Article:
Jennifer Koppel
Jennifer Koppel

Editor's note: This article is part of One United Lancaster's Responding to Covid series. Quoted material has been edited for length and clarity.) 

Jennifer Koppel is executive director of LanCo MyHome, the Lancaster County Homeless Coalition. Her organization knew it had to act quickly in the pandemic's early days:

Koppel: We worked with (Lancaster city government) to put out portable bathrooms and handwashing stations. We collaborated with the Parish Resource Council and some downtown churches to make sure meals were deployed. We expanded our outreach team and worked hard to get out information on the virus. We handed out hand sanitizer and tissues and masks.

I think our folks were scared. ... It's hard to live on the streets in the first place. Everyone was feeling afraid of the disease, including our folks.

The coalition partnered with the nonprofit Rebel Cause to launch a new day shelter and Lancaster city's first new overnight shelter in more than a decade. It also set up a quarantine site for homeless individuals with a Covid infection, or who are awaiting a Covid test result. 

Koppel: The pandemic completely changed how we work. We had to change how folks get intake at shelters. The street outreach team is still in person, but it looks different because you're masked and you're standing far apart. You have to figure out how to do your job in these new conditions.

The biggest changes were around intakes to shelter and how we get people services. For Water Street Mission, they only do intakes once a week, and there's a quarantine immediately.
There have been a number of times we've had to lock down a shelter, which means that we're not taking new intakes because there was a Covid exposure, and we want to make sure that everybody's safe and gets tested.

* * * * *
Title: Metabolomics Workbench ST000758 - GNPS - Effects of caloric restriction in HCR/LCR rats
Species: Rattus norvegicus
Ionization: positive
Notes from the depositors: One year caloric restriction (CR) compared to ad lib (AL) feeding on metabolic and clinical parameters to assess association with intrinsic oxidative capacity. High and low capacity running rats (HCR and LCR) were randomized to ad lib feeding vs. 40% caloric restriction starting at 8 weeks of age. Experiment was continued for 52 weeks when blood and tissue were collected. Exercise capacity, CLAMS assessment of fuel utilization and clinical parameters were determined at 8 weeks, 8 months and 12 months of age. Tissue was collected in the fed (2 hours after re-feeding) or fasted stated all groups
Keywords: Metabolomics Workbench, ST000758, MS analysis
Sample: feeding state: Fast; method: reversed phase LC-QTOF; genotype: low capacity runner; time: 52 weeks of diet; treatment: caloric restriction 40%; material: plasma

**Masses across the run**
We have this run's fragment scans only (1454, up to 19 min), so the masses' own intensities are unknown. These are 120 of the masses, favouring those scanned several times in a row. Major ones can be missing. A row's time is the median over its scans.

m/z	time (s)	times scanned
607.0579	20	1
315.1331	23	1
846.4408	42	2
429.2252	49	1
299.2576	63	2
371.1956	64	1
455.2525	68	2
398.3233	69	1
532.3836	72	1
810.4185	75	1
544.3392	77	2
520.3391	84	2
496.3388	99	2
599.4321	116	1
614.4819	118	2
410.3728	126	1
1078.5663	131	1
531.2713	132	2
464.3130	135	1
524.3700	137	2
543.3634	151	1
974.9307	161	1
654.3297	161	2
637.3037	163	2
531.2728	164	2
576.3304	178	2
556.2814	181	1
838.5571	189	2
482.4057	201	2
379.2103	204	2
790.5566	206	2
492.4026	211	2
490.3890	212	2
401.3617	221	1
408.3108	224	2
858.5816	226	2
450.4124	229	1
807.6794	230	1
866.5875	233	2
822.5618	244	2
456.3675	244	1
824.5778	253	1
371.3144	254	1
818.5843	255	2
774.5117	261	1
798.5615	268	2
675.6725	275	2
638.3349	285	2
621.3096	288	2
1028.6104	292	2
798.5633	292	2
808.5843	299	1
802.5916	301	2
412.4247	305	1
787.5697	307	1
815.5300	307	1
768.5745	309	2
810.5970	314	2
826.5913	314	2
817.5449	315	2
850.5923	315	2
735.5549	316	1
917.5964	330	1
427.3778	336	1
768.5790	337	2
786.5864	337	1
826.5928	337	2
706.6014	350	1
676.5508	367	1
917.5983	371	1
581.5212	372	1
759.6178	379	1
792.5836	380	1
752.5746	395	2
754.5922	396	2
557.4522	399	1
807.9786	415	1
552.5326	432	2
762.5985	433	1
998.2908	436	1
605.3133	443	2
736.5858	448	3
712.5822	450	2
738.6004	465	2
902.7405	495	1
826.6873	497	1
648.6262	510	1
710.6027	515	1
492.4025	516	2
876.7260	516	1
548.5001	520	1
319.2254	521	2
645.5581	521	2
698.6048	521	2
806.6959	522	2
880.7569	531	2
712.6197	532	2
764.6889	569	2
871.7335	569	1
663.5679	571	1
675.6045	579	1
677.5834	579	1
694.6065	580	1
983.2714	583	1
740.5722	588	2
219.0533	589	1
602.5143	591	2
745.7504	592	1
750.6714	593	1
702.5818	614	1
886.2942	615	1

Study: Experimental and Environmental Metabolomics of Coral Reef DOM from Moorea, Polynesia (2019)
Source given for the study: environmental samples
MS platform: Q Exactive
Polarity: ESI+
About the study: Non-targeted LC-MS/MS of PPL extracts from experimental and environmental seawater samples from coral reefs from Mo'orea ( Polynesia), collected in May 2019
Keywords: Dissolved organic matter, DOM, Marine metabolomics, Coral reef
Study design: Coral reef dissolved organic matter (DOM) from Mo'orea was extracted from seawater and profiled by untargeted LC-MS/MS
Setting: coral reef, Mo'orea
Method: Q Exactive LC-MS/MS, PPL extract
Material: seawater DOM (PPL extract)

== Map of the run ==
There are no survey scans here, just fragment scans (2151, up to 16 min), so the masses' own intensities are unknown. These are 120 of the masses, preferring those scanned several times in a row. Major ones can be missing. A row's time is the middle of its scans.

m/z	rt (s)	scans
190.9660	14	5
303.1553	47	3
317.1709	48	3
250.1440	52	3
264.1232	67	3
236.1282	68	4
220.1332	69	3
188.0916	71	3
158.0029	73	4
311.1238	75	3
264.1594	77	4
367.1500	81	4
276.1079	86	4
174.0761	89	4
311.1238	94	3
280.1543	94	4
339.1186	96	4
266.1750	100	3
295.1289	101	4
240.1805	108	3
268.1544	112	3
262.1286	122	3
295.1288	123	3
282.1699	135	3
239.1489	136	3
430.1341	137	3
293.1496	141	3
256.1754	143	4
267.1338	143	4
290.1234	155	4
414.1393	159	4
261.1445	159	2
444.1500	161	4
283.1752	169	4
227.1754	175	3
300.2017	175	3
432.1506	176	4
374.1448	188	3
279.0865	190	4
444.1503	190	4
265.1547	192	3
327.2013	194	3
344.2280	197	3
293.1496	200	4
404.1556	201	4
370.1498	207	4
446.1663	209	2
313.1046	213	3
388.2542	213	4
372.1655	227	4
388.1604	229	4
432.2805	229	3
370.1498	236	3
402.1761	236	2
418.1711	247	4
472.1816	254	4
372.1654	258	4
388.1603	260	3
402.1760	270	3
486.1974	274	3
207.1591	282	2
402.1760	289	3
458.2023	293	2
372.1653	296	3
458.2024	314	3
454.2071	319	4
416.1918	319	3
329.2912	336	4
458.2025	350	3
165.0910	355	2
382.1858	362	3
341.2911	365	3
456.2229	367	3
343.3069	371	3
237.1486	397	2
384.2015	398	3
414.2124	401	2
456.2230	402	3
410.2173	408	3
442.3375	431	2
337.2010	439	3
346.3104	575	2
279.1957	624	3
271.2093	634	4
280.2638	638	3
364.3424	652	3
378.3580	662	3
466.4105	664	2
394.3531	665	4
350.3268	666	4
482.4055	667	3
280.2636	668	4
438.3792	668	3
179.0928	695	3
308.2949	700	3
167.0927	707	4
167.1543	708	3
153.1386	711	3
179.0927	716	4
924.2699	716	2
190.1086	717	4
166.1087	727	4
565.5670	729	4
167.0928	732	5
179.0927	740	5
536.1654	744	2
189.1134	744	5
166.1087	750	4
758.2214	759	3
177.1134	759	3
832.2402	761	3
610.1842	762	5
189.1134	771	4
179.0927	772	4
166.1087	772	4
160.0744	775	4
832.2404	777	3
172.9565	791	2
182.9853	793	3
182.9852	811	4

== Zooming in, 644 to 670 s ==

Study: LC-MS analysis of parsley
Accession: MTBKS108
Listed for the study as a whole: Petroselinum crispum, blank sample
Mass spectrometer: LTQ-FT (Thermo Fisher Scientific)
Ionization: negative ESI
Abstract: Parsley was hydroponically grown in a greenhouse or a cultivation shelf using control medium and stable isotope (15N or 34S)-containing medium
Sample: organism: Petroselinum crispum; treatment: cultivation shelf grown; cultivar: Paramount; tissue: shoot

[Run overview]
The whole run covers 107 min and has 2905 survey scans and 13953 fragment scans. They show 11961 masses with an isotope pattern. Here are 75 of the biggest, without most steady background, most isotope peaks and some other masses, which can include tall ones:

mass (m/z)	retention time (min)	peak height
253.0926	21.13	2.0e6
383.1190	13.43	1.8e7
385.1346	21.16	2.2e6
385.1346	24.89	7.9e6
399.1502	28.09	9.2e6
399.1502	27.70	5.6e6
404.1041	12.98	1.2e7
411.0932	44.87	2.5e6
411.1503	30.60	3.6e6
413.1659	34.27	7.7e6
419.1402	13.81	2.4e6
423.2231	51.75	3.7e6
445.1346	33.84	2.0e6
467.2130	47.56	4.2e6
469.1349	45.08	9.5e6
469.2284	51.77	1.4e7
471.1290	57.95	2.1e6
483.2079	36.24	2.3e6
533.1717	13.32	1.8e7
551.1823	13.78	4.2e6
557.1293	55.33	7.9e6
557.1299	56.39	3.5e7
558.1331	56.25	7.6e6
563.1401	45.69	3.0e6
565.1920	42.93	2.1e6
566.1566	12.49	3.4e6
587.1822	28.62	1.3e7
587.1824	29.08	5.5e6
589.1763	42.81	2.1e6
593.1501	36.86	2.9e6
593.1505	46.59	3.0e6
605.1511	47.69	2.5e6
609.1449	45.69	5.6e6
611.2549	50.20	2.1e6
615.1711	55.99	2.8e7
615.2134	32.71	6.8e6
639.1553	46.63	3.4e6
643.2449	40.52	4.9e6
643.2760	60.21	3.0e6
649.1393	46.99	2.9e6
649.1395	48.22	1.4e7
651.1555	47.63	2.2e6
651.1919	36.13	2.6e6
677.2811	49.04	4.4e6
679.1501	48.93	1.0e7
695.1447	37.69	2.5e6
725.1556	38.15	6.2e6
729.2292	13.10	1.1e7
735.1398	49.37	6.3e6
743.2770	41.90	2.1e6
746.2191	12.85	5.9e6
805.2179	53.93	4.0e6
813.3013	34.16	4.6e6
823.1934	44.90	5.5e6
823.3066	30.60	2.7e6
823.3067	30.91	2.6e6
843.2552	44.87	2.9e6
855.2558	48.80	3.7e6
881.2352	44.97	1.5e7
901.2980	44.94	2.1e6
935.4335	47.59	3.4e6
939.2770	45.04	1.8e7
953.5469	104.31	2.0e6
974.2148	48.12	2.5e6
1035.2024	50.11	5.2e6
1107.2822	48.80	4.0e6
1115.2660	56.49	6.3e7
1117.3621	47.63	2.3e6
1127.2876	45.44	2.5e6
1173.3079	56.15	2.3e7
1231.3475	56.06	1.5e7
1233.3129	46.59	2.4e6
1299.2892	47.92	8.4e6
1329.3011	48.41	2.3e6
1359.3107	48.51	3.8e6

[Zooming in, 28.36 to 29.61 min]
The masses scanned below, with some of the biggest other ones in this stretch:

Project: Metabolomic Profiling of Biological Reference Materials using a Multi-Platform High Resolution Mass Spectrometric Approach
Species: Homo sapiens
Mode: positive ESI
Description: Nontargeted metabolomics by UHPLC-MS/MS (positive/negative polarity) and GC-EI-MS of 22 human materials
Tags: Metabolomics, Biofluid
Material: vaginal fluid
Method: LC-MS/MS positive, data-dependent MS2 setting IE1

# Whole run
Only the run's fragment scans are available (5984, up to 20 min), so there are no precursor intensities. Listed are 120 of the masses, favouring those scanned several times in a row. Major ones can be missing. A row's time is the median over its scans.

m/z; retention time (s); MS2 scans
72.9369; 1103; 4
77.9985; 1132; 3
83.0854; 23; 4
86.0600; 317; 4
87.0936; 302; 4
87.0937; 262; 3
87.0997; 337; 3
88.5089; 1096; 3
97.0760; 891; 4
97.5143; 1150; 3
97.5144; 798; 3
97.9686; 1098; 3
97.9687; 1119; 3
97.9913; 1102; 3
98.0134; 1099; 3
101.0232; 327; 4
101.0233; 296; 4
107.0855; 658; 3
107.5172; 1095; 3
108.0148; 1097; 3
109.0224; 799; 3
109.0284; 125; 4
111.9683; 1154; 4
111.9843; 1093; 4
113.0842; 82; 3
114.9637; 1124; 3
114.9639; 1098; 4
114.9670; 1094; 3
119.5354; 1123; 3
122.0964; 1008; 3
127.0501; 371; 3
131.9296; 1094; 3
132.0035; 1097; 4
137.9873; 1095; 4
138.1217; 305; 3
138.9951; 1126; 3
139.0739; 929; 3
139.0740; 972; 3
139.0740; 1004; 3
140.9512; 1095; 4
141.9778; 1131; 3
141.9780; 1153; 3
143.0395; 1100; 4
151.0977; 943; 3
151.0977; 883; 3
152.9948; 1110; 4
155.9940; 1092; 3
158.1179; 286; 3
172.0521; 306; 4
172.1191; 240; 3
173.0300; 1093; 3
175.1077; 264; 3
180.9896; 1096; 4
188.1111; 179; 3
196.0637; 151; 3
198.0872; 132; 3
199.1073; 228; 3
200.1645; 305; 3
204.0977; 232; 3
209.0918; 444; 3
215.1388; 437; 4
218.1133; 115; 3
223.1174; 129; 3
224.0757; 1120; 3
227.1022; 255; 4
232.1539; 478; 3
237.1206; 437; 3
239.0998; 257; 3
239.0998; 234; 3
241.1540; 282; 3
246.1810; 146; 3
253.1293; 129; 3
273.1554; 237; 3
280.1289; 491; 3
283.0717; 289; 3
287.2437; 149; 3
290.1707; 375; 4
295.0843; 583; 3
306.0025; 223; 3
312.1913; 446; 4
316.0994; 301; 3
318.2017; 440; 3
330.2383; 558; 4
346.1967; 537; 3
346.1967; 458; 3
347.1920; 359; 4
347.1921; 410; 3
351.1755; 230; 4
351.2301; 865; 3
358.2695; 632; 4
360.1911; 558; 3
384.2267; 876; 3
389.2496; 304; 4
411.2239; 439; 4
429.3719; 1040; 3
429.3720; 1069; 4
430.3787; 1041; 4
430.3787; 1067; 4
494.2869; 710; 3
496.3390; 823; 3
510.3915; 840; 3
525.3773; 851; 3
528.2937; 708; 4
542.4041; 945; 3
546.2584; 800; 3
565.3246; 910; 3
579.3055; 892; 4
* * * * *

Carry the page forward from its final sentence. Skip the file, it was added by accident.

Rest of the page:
Last September, the U.S. Centers for Disease Control & Prevention issued a nationwide eviction moratorium, saying that forcing families to double up or spend time in homeless shelters risked contributing to the spread of the coronavirus. Advocates say that without the CDC's action, millions of families could have been put out on the streets.

Late last year, the moratorium was extended to March 31. Currently, that it is when it is set to expire, although the CDC has filed a proposal with the Office of Management & Budget, an action that indicates it could be extended.

Koppel: We've had capacity at shelters. Depending on the weather, they've been around 50% to 60% occupied. I think that's an indication that the moratoriums are working. ...

What's happening to the folks experiencing homelessness is a lot more complicated than it appears on the surface. ... We're seeing an increase in substance use. When you're under the throes of your addiction, you're not going to come inside. It's the same with mental health. If your mental health delusions are so fixated that you think you're not homeless, you're not going to come inside.

The CDC's moratorium does not extend to utilities: Pennsylvania enacted a shutoff moratorium, but is allowing shutoffs to resume beginning April 1.

In Lancaster County, individuals who need help paying rent or utilities because of Covid-19 related income losses can apply to the Emergency Rental Assistance Program.

Promoting vaccination

Koppel: I certainly hope we can get our folks vaccinated. There might be a reason to make sure we have the one-shot vaccine, as opposed to the two-shot, but we'll take whatever we can get.

We'll have to do some outreach ahead of time, to educate them on the side effects and get them in the same place everyone else is,. We've been working with Alice's team (Alice Yoder heads the Vaccine Lancaster Access & Equity Committee) to get some information out, flyers or pamphlets. We've been talking about a mobile or pop-up clinic.

It's hard to know what'll happen when we get back to a level of normal, whatever that looks like. What kind of housing is going to be available? ...

We have the new Emergency Rental Assistance Program. There's a lot of money in that, and it's going to keep a lot of people housed. But what happens when that money goes away and the systems are the same?

Tim Stuhldreher